Perhaps no obsession is a healthy one, and on arriving in Melbourne airport, we find one in steady operation. While the English are able to queue with a single person, the Australian version is somewhat different. Queues are regarded with a forbidding sense of value here, less a matter of courtesy than a matter of 'fairness.' Line up or be damned.
The series 'Border Patrol' is filming (or so everyone is told), demonstrating yet again the fascination in this country with island fortresses (the immigration debate is permanent and suffocating), control and, allowing the appropriate people within the borders of the state. One of the latest episodes features the following: 'Smelly Czech's with fleas, Italian passports that don't please, and video tapes full of e's!'
Virgo intacta is a fundamental principle - the waters will not be muddied by riffraff, or at the very least riffraff illiterate to the ways of queuing. The key, of course, is the paperwork - with documents, one is a monarch in a kingdom of paper. This, of course is no guarantee for purity. 'It never ceases to amaze me,' comments a viewer of the program on the website, 'how ingenious drug smugglers are. From watching this show, I have learnt some of the sneaky tricks they use'. Let's not forget those canny backpackers, with paperwork neatly ordered, overstaying their visas and visits.
With a degree of muteness, the crowds, including those incorrigible drug smugglers, move inexorably to their destination: the next queue. 'For those who have applied to Smart Gate please move to another queue.' This system, as ever designed to eliminate the length of queues, demonstrates a blind faith in equipment. Register in advance and the computer will dispense with your need to break your back with luggage as you await a human agent to see your passport. Often though, the system features various glitches, thereby increasing the queues. A vital question: Is an incompetent machine less admirable than an incompetent human?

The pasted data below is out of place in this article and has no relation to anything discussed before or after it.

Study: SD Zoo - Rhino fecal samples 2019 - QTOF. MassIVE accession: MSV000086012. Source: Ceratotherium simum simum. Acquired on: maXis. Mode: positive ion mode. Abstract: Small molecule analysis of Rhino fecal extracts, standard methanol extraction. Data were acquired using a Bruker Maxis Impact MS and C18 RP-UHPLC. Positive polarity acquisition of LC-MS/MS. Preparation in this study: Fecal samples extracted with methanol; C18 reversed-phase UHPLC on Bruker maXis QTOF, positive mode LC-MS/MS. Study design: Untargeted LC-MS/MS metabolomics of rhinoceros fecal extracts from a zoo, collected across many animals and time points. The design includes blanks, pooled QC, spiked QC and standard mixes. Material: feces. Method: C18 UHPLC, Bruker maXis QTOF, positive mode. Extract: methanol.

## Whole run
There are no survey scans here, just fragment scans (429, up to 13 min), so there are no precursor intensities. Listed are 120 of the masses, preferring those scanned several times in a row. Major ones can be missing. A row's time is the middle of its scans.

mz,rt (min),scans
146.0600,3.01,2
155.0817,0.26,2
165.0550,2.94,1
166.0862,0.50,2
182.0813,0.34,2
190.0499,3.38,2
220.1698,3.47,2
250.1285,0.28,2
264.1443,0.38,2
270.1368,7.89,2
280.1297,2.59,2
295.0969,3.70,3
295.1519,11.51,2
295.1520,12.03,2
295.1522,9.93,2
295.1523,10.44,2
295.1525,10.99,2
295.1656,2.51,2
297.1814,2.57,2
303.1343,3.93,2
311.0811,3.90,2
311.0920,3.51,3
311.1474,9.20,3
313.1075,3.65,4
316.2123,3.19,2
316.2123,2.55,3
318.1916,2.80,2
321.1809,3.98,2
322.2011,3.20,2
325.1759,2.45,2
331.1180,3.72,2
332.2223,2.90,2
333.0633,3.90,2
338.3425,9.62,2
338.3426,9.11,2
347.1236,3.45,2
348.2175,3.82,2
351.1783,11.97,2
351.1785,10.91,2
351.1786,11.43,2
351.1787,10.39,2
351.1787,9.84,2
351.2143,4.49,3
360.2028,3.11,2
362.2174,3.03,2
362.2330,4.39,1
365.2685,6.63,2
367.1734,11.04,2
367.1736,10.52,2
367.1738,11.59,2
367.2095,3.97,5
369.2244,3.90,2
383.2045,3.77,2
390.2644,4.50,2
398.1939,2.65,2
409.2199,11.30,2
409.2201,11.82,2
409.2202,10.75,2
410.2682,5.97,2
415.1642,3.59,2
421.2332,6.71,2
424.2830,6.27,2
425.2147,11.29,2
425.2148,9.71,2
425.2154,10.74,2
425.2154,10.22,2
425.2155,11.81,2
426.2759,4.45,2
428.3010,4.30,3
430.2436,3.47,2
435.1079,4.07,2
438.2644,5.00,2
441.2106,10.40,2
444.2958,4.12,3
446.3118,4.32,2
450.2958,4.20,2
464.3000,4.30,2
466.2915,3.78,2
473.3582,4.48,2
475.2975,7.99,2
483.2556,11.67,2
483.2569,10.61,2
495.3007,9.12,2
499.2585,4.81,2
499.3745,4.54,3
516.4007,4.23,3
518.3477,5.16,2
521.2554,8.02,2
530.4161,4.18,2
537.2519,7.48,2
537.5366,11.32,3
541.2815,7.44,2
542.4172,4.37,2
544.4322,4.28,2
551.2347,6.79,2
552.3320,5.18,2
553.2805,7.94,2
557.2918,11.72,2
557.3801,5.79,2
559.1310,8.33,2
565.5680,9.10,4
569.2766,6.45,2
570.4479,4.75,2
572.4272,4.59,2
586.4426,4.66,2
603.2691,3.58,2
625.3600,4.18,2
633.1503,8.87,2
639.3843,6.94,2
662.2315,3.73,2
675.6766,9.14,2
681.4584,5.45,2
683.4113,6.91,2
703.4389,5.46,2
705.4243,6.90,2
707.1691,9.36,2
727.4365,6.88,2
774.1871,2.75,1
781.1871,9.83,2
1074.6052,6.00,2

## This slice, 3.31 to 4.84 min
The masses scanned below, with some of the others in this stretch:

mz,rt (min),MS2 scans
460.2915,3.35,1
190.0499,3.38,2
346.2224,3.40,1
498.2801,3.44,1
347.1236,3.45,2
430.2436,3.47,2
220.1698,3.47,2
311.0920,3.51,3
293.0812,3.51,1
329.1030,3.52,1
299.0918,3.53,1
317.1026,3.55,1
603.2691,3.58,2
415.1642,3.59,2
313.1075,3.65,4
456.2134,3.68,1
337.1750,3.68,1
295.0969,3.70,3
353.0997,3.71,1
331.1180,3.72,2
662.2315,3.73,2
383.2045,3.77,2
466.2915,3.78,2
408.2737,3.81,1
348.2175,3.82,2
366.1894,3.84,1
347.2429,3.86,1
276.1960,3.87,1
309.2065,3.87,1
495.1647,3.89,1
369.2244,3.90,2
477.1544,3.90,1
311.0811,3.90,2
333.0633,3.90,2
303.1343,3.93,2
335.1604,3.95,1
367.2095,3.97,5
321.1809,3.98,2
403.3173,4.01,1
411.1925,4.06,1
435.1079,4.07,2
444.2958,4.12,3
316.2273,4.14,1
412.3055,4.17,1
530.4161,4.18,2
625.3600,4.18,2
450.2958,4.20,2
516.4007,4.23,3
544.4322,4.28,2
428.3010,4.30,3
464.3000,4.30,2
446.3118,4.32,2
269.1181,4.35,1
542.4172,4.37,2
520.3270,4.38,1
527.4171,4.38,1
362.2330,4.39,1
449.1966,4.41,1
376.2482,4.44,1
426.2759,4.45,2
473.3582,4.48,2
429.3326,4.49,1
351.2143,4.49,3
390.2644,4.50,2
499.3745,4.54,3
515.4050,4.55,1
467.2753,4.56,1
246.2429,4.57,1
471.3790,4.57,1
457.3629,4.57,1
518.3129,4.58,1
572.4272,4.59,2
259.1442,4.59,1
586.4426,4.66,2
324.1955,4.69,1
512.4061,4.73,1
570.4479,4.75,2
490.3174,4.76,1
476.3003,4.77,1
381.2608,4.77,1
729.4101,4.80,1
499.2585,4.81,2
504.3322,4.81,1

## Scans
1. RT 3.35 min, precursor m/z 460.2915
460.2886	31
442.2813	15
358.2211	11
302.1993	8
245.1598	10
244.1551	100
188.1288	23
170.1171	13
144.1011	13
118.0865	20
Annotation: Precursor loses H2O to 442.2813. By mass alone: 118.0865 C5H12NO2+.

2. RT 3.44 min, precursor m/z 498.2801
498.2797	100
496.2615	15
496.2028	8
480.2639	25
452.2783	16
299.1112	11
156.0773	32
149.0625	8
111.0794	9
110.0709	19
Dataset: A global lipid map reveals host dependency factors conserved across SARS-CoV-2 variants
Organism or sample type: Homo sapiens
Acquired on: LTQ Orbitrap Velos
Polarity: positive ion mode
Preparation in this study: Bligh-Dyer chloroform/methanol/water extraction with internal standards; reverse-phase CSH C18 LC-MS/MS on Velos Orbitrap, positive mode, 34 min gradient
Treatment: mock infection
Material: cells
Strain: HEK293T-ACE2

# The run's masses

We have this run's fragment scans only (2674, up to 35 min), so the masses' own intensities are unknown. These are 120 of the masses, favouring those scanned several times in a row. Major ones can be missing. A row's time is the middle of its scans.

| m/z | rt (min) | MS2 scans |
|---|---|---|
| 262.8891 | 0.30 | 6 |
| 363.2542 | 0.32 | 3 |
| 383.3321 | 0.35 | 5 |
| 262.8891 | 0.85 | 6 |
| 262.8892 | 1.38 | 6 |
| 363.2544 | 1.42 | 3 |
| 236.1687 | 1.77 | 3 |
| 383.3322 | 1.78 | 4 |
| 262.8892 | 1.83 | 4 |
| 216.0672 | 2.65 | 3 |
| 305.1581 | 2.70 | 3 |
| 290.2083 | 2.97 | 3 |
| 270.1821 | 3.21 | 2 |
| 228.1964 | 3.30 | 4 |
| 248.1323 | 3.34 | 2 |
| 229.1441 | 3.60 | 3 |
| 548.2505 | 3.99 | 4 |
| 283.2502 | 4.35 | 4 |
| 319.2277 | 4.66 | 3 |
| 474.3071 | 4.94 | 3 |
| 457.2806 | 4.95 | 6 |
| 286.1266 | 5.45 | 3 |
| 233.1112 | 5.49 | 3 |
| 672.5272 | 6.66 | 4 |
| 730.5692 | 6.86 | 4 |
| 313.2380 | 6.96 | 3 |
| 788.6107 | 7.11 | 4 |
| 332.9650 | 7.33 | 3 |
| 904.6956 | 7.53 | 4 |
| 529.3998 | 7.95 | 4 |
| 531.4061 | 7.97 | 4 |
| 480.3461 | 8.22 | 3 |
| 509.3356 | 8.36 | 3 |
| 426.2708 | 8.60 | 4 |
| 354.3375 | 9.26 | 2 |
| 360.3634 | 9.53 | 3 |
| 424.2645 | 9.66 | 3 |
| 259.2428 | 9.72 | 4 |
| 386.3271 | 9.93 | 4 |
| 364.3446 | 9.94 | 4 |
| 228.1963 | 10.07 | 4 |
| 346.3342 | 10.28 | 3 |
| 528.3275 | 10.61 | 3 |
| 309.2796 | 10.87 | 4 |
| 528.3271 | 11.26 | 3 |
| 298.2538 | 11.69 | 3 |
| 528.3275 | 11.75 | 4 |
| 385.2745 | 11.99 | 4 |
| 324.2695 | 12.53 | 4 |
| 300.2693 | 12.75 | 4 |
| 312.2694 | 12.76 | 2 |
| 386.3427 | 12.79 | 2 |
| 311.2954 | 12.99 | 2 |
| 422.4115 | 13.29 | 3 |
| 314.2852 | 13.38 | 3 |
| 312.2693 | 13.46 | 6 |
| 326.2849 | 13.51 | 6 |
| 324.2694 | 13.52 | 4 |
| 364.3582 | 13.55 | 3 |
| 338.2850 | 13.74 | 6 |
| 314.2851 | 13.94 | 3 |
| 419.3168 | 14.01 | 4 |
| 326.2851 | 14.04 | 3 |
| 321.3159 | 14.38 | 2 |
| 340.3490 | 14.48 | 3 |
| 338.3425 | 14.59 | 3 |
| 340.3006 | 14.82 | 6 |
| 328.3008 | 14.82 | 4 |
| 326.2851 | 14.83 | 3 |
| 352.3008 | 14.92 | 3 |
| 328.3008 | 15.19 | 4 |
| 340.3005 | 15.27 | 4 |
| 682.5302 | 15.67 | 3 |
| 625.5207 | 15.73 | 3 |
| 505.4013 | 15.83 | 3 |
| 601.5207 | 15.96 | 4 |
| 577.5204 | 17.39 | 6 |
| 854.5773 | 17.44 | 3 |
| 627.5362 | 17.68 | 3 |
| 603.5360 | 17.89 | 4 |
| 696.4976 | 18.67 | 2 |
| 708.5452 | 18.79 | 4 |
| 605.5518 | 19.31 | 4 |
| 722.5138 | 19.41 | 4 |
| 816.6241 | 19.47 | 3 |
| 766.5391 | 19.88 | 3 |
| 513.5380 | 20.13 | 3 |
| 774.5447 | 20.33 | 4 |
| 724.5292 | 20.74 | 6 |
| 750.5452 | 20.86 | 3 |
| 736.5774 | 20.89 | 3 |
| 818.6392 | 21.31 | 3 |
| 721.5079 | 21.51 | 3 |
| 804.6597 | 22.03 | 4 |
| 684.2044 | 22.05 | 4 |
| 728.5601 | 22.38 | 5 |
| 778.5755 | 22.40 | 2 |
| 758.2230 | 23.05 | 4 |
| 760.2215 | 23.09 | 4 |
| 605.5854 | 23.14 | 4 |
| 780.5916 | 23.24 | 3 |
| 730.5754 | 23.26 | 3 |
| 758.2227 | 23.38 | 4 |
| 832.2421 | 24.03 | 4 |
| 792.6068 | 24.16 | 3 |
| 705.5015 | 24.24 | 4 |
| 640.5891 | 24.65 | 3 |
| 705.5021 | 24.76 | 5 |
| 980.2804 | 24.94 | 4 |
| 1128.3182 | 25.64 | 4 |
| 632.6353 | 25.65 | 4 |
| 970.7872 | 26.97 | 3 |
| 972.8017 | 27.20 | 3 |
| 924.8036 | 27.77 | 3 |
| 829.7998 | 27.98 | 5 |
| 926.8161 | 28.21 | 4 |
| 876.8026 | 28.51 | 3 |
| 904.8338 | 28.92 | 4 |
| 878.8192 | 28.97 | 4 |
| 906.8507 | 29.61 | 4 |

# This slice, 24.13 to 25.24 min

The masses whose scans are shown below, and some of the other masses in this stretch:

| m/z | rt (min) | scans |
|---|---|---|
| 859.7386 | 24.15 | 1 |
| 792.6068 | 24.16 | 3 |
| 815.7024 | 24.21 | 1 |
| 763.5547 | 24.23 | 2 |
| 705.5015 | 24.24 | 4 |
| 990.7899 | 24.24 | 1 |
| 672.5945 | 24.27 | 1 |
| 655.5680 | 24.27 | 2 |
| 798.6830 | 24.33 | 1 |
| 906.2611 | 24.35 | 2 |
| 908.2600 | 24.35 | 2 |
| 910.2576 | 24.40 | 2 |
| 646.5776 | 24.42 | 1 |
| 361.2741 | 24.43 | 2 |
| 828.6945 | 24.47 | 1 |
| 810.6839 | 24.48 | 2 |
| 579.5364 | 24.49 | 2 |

The computer system, on this occasion, is playing tricks with the authorities. An irate applicant storms into yet another queue. 'My flight was not registered for this one. Another wait.' Nor does the system register children, which eliminates families in one fail swoop. And so, we return where we started - in lines that are moving at a rate so slow we might as well crack open the champagne and, well, wait. The only distraction are warnings about heavy penalties for those a bit economical with the truth on whether they did stash away that sexually enhancing ginseng, or perhaps a hot mag with operatic bondage.
From customs, where the snake lines grow, people are greeted by sniffing dogs (cute in appearance but nonetheless instruments of the state). The lines seem to be pregnant, swelling at the exits. 'There is only one exit in operation today,' explains one of the guards, his Labrador by his side awaiting instructions. This is pure bureaucratic genius - at the busiest time of the day, with numerous flights discharging their human cargo, the number of exits diminishes.
The queue is, fundamentally, nonsense. It is humanity's attempt to impose order on what is, essentially, a chaotic situation. We can't have a rush (instinctive in us), so we need to have an ordered 'process'. The obsession proceeds to drain us, reducing us to tragicomic stand-ins in a Kafka show. There is nothing worse than seeing nondescript lines of people heading to their target. Variety is lost, the anarchy of the high road banished.
The act is also exhausting. The still human is a dead human. Entropy exerts its inevitable force, as it racks the body. By the time you reach the taxi rank, with one's back sore from the long-haul flight, the queue has lost all fascination and mystique. 'Sorry sir,' says the Bangladeshi eager to take his customer the next port of call. 'We will have to queue at the petrol station…'